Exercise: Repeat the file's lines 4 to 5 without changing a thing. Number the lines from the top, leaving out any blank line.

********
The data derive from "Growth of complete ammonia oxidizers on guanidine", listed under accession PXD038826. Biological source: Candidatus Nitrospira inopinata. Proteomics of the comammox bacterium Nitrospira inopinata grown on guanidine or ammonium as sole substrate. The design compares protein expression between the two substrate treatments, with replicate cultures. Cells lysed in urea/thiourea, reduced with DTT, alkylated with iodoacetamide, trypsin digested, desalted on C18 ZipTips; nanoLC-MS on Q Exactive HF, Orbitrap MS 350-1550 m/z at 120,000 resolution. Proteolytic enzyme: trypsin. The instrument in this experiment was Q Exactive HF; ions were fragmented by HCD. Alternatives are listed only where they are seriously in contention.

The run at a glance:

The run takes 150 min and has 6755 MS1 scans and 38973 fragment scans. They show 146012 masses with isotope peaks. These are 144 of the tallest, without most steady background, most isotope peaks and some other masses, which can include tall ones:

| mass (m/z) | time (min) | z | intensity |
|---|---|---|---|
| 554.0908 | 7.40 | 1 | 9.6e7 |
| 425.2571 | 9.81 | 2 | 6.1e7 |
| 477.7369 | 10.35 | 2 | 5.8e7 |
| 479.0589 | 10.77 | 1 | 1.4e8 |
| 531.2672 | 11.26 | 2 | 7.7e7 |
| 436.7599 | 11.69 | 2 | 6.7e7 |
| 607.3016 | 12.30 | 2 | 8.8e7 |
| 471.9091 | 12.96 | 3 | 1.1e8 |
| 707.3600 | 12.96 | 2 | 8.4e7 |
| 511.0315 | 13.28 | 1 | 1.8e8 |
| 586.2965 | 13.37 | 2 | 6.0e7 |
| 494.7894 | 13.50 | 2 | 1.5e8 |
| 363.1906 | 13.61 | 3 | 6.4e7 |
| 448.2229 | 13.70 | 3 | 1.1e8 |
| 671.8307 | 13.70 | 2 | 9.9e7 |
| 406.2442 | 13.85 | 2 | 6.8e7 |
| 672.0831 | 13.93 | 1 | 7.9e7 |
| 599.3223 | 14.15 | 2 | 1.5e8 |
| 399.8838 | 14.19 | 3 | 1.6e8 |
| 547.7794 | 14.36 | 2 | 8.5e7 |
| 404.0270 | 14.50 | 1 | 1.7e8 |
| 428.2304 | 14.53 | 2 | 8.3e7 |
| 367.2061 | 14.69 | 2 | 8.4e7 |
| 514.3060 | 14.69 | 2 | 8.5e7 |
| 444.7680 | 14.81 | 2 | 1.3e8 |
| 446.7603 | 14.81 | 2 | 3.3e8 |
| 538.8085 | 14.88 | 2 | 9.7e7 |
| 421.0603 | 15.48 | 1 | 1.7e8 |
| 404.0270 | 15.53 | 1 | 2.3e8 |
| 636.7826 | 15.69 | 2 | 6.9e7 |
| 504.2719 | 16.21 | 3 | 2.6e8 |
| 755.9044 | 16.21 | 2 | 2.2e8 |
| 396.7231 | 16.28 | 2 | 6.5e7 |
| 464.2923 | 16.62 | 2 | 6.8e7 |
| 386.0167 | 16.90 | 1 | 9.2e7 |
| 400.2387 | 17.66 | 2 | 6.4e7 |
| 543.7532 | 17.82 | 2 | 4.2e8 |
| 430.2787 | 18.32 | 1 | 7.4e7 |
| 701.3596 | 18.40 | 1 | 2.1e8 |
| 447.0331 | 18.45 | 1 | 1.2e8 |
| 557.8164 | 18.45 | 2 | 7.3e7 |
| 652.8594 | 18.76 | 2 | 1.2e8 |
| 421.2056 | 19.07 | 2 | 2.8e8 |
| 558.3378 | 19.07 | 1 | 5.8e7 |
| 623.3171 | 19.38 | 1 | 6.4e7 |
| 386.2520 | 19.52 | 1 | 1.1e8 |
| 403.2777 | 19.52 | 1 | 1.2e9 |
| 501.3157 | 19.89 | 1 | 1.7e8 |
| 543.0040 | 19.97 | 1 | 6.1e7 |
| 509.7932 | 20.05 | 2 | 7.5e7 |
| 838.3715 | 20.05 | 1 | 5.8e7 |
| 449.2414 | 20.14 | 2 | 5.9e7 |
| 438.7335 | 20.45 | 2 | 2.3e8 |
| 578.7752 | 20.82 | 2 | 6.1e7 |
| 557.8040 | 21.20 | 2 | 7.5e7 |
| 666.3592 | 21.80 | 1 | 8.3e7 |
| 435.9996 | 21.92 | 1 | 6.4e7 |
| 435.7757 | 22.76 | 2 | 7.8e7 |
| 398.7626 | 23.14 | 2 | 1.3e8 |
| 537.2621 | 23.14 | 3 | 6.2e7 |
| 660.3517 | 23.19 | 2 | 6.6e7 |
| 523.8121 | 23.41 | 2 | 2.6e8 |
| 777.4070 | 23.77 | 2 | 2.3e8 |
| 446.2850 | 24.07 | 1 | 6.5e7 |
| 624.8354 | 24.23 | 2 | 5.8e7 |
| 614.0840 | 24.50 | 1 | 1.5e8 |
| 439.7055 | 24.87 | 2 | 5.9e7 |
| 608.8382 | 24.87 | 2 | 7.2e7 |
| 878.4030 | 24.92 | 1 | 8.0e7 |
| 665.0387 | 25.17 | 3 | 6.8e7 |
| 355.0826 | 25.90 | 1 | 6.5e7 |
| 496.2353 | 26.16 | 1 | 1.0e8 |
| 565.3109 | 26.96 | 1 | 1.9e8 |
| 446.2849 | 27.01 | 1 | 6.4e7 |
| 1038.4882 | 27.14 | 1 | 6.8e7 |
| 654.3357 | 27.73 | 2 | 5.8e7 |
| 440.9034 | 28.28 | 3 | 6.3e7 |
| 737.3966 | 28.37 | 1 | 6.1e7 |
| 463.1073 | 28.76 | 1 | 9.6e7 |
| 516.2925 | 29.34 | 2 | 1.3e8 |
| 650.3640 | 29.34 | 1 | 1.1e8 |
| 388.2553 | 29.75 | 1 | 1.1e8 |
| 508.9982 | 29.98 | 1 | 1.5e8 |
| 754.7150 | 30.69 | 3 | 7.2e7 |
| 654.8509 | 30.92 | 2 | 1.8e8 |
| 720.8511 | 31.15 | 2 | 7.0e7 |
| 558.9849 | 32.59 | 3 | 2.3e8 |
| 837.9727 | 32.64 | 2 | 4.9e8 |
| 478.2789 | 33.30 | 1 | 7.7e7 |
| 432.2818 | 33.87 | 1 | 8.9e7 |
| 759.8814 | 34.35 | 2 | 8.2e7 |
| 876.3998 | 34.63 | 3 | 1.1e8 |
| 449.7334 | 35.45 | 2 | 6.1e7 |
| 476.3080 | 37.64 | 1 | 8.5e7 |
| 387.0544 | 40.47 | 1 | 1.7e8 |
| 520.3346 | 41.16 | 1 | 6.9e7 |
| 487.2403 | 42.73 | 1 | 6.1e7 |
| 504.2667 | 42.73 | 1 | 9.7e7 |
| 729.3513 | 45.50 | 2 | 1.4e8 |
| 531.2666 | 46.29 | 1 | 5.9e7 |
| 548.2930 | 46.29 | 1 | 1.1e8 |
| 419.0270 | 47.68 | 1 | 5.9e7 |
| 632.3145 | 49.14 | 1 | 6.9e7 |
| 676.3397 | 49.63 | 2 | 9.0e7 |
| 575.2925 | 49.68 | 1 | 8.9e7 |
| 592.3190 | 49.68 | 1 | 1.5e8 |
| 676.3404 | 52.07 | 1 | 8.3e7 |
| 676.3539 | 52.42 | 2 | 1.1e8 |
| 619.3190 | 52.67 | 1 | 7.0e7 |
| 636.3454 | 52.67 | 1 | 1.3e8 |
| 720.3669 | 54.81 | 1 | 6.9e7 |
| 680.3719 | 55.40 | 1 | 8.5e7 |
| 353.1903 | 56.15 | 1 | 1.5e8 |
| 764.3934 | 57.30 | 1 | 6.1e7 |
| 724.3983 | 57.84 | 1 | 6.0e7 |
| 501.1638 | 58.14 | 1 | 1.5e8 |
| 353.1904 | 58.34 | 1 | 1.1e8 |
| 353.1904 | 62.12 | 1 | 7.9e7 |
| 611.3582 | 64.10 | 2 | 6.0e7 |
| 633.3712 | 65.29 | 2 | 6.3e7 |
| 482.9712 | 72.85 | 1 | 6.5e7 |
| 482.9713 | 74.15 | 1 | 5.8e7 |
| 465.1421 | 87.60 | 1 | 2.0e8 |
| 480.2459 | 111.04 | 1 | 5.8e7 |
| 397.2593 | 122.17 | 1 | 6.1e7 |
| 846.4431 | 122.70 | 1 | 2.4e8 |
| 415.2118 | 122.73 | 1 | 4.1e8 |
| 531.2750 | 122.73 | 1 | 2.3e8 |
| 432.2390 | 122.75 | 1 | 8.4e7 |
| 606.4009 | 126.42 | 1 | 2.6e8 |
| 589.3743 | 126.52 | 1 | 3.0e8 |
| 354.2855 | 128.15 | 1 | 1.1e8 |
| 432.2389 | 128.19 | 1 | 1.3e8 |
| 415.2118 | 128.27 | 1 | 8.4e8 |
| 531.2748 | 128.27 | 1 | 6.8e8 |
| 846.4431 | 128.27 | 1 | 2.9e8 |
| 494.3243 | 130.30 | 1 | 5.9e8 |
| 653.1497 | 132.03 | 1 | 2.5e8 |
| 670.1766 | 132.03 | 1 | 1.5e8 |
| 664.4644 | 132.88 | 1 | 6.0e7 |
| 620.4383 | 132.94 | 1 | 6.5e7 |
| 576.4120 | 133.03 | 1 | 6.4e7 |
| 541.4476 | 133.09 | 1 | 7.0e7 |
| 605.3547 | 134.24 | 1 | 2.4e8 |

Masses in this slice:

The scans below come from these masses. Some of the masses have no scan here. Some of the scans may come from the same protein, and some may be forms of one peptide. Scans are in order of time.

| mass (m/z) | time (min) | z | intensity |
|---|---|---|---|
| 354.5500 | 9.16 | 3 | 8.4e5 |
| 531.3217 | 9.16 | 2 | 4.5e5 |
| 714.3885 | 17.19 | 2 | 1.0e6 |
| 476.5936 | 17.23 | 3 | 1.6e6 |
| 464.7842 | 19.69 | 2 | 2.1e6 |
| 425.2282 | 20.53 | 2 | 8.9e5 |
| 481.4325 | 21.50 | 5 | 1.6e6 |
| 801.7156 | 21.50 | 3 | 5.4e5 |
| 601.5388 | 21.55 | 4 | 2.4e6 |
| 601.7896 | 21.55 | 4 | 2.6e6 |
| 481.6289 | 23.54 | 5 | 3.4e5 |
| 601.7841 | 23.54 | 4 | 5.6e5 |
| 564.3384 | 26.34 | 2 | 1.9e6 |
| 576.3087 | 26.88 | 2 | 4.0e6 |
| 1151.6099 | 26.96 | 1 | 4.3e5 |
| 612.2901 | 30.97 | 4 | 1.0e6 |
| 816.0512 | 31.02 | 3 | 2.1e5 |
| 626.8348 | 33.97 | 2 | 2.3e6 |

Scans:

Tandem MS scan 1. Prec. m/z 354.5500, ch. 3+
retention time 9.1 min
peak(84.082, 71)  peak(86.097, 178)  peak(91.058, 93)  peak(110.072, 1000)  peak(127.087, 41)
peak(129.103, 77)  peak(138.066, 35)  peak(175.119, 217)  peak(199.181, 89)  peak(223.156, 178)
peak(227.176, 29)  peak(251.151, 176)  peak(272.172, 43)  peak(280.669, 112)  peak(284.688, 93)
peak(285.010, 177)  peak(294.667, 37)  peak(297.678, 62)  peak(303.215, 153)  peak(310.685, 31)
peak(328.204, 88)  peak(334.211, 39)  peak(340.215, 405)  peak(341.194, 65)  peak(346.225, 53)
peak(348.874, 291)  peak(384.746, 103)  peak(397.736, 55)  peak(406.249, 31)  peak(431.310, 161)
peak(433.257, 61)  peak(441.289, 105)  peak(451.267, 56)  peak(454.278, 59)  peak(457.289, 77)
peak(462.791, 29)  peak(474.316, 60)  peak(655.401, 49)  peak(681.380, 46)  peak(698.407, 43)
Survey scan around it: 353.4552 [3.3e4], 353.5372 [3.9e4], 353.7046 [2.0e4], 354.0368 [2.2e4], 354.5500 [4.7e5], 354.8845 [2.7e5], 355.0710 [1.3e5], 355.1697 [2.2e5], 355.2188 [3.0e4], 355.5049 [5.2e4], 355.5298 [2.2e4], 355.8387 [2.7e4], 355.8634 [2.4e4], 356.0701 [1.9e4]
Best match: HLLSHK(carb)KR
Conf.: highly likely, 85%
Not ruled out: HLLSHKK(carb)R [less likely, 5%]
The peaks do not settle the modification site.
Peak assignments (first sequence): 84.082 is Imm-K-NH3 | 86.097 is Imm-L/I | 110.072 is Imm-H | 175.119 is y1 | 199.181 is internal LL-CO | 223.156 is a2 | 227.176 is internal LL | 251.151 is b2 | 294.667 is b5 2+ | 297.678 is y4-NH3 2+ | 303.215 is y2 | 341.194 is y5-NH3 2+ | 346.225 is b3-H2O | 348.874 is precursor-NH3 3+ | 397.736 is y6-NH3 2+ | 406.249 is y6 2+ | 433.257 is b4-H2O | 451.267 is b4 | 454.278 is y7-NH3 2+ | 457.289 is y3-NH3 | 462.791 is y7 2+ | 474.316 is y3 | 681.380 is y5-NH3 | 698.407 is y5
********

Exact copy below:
| mass (m/z) | time (min) | z | intensity |
|---|---|---|---|